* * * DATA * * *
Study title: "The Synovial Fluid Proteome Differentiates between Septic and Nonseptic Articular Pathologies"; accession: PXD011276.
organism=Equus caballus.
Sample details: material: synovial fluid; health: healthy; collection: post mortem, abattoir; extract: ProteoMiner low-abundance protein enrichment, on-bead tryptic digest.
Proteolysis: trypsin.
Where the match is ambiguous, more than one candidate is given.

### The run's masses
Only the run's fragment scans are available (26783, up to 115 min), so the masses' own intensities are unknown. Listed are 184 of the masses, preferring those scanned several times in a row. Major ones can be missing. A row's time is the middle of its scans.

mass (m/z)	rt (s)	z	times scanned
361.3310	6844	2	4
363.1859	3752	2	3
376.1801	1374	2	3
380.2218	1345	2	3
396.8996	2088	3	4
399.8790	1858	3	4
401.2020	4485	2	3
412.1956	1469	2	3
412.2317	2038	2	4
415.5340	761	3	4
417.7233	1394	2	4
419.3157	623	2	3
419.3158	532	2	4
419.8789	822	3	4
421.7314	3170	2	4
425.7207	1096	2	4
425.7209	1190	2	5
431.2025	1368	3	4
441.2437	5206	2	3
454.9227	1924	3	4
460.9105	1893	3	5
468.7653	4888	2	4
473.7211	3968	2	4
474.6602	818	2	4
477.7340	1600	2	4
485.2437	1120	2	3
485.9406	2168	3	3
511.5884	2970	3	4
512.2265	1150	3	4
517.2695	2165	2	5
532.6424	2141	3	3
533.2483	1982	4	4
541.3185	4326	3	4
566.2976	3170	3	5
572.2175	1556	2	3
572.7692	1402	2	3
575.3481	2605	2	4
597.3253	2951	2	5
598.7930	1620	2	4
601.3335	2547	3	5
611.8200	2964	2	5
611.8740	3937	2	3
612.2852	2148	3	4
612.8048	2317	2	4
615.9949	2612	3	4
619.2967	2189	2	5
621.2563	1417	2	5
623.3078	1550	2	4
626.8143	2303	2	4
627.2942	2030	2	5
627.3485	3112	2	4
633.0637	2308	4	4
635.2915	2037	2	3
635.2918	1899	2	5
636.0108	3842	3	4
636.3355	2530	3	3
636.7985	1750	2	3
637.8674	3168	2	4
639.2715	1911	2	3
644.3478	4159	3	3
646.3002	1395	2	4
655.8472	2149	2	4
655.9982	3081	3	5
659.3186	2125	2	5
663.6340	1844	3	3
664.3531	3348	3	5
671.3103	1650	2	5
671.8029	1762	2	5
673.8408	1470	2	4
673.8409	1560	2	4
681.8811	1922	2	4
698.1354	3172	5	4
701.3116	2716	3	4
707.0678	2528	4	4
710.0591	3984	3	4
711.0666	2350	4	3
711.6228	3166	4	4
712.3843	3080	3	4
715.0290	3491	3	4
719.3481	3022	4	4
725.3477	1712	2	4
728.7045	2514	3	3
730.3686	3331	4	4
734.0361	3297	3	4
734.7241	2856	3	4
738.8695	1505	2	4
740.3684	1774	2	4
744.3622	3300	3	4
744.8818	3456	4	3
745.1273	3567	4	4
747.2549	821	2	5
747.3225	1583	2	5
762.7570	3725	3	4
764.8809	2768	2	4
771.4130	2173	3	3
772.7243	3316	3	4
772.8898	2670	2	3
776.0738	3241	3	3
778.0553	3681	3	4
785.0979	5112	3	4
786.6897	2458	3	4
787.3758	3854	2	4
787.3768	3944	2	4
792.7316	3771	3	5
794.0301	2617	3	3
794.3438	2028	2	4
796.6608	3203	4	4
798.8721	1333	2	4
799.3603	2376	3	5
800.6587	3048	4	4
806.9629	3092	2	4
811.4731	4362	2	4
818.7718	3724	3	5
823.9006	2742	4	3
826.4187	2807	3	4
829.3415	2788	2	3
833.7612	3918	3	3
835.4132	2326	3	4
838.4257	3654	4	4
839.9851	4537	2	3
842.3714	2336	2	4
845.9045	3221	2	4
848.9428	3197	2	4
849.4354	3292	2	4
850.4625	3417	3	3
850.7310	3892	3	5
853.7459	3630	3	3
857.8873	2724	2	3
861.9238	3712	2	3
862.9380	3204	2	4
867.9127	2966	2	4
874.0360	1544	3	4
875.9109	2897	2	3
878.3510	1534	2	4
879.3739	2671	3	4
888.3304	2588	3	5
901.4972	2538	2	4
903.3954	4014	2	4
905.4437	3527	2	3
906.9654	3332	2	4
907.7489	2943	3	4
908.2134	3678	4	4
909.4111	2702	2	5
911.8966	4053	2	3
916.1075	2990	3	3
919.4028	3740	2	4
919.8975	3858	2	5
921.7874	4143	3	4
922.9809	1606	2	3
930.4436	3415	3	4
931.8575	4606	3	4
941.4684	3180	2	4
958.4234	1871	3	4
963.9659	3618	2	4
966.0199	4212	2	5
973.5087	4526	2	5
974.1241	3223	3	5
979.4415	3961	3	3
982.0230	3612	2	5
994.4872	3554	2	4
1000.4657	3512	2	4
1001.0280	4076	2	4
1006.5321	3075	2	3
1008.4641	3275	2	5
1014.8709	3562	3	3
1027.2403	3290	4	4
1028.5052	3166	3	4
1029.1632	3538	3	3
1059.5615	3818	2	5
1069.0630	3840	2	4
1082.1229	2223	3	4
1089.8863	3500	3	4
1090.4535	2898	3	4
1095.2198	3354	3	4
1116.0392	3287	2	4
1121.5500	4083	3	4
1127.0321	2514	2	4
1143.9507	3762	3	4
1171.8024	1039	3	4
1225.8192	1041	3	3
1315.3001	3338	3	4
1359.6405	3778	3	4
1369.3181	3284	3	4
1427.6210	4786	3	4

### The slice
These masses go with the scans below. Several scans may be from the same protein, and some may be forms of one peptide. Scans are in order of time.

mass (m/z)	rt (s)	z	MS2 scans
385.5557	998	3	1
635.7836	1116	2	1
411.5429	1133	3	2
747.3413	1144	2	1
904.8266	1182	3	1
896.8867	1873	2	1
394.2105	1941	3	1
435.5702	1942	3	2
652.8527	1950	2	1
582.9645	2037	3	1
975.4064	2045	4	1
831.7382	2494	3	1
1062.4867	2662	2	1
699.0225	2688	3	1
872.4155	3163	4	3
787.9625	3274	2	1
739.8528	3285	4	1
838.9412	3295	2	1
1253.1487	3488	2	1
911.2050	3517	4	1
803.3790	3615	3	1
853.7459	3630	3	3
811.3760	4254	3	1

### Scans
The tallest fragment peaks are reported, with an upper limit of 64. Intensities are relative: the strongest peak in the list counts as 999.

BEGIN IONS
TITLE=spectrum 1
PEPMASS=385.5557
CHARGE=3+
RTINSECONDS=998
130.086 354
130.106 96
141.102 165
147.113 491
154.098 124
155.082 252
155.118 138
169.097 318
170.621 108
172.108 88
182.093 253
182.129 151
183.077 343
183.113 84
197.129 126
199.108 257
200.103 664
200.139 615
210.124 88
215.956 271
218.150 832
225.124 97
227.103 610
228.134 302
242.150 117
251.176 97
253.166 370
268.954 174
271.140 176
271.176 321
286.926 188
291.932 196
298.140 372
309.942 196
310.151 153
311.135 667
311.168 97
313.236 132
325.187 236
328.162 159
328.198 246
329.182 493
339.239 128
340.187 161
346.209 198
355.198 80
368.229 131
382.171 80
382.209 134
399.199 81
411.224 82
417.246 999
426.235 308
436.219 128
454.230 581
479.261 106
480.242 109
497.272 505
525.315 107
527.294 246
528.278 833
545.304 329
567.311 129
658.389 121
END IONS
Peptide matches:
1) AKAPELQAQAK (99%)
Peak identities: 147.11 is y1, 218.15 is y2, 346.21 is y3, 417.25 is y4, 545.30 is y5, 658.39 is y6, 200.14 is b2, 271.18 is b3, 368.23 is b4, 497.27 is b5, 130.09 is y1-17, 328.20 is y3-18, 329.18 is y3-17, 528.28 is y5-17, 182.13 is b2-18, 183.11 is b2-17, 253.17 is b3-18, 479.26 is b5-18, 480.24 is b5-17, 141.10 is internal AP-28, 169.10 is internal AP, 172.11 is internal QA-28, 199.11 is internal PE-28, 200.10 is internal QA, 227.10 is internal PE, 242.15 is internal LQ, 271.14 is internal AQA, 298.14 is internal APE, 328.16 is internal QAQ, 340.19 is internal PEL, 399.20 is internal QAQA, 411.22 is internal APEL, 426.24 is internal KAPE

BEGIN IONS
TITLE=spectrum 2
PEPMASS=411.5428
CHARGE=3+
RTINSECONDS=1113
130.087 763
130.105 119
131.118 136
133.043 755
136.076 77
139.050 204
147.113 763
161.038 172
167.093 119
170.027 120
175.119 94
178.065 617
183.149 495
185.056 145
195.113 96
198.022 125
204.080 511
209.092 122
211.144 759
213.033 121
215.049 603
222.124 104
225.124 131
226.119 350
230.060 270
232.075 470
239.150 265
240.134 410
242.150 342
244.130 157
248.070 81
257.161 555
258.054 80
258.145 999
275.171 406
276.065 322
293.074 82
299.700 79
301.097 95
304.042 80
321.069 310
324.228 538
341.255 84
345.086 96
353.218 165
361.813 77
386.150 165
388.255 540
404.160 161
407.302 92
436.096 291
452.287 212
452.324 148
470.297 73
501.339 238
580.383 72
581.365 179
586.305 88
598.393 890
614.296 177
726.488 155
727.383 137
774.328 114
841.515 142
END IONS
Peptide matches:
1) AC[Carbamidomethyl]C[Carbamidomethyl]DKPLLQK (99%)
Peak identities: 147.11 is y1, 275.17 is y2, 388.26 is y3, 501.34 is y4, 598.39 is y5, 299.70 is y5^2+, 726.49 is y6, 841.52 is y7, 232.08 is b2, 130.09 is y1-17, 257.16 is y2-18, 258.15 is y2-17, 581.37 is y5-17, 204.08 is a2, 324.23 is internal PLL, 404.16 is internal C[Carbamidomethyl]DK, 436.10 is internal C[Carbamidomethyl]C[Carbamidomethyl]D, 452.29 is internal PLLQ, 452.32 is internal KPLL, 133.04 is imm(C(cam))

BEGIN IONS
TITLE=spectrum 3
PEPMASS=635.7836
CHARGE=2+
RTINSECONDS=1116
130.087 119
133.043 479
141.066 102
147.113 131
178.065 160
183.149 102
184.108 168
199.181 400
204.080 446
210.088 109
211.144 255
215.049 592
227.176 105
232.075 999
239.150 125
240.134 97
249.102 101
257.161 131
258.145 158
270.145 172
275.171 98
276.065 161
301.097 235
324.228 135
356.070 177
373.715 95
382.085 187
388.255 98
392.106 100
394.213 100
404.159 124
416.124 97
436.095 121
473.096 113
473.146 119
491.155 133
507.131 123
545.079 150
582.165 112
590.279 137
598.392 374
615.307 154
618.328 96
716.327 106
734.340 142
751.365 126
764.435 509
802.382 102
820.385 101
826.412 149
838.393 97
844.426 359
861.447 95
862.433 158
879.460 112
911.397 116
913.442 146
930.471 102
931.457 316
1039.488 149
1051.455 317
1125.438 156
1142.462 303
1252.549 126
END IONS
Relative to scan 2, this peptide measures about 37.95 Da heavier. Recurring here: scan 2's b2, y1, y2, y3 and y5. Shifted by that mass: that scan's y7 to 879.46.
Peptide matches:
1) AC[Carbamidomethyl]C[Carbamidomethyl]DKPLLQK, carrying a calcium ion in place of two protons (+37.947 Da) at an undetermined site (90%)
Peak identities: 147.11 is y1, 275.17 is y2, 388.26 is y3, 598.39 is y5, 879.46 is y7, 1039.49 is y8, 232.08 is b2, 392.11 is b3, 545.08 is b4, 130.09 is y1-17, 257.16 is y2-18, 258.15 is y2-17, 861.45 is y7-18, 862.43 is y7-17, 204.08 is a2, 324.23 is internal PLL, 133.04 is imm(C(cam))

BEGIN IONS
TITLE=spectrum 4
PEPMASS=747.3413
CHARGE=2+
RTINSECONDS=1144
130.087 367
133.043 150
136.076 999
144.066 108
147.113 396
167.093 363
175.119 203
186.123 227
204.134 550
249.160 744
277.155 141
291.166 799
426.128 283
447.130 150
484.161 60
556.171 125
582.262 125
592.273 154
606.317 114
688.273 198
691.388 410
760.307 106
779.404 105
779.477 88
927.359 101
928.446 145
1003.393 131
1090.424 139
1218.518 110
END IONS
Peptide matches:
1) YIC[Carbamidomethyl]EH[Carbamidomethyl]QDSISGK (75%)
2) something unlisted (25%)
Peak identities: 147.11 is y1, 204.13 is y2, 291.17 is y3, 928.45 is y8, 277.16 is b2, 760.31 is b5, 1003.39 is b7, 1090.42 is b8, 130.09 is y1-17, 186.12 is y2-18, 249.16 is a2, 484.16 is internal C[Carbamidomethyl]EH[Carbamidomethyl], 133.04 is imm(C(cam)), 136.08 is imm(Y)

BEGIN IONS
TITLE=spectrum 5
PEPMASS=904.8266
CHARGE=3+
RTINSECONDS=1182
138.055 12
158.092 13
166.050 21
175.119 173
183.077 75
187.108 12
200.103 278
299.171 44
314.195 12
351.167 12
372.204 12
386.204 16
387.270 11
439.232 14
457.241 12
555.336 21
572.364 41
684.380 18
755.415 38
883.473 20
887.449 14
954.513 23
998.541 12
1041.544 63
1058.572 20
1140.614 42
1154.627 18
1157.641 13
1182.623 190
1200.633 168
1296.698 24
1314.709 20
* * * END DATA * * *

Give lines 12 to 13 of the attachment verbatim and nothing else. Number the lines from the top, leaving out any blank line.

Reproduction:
380.2218	1345	2	3
396.8996	2088	3	4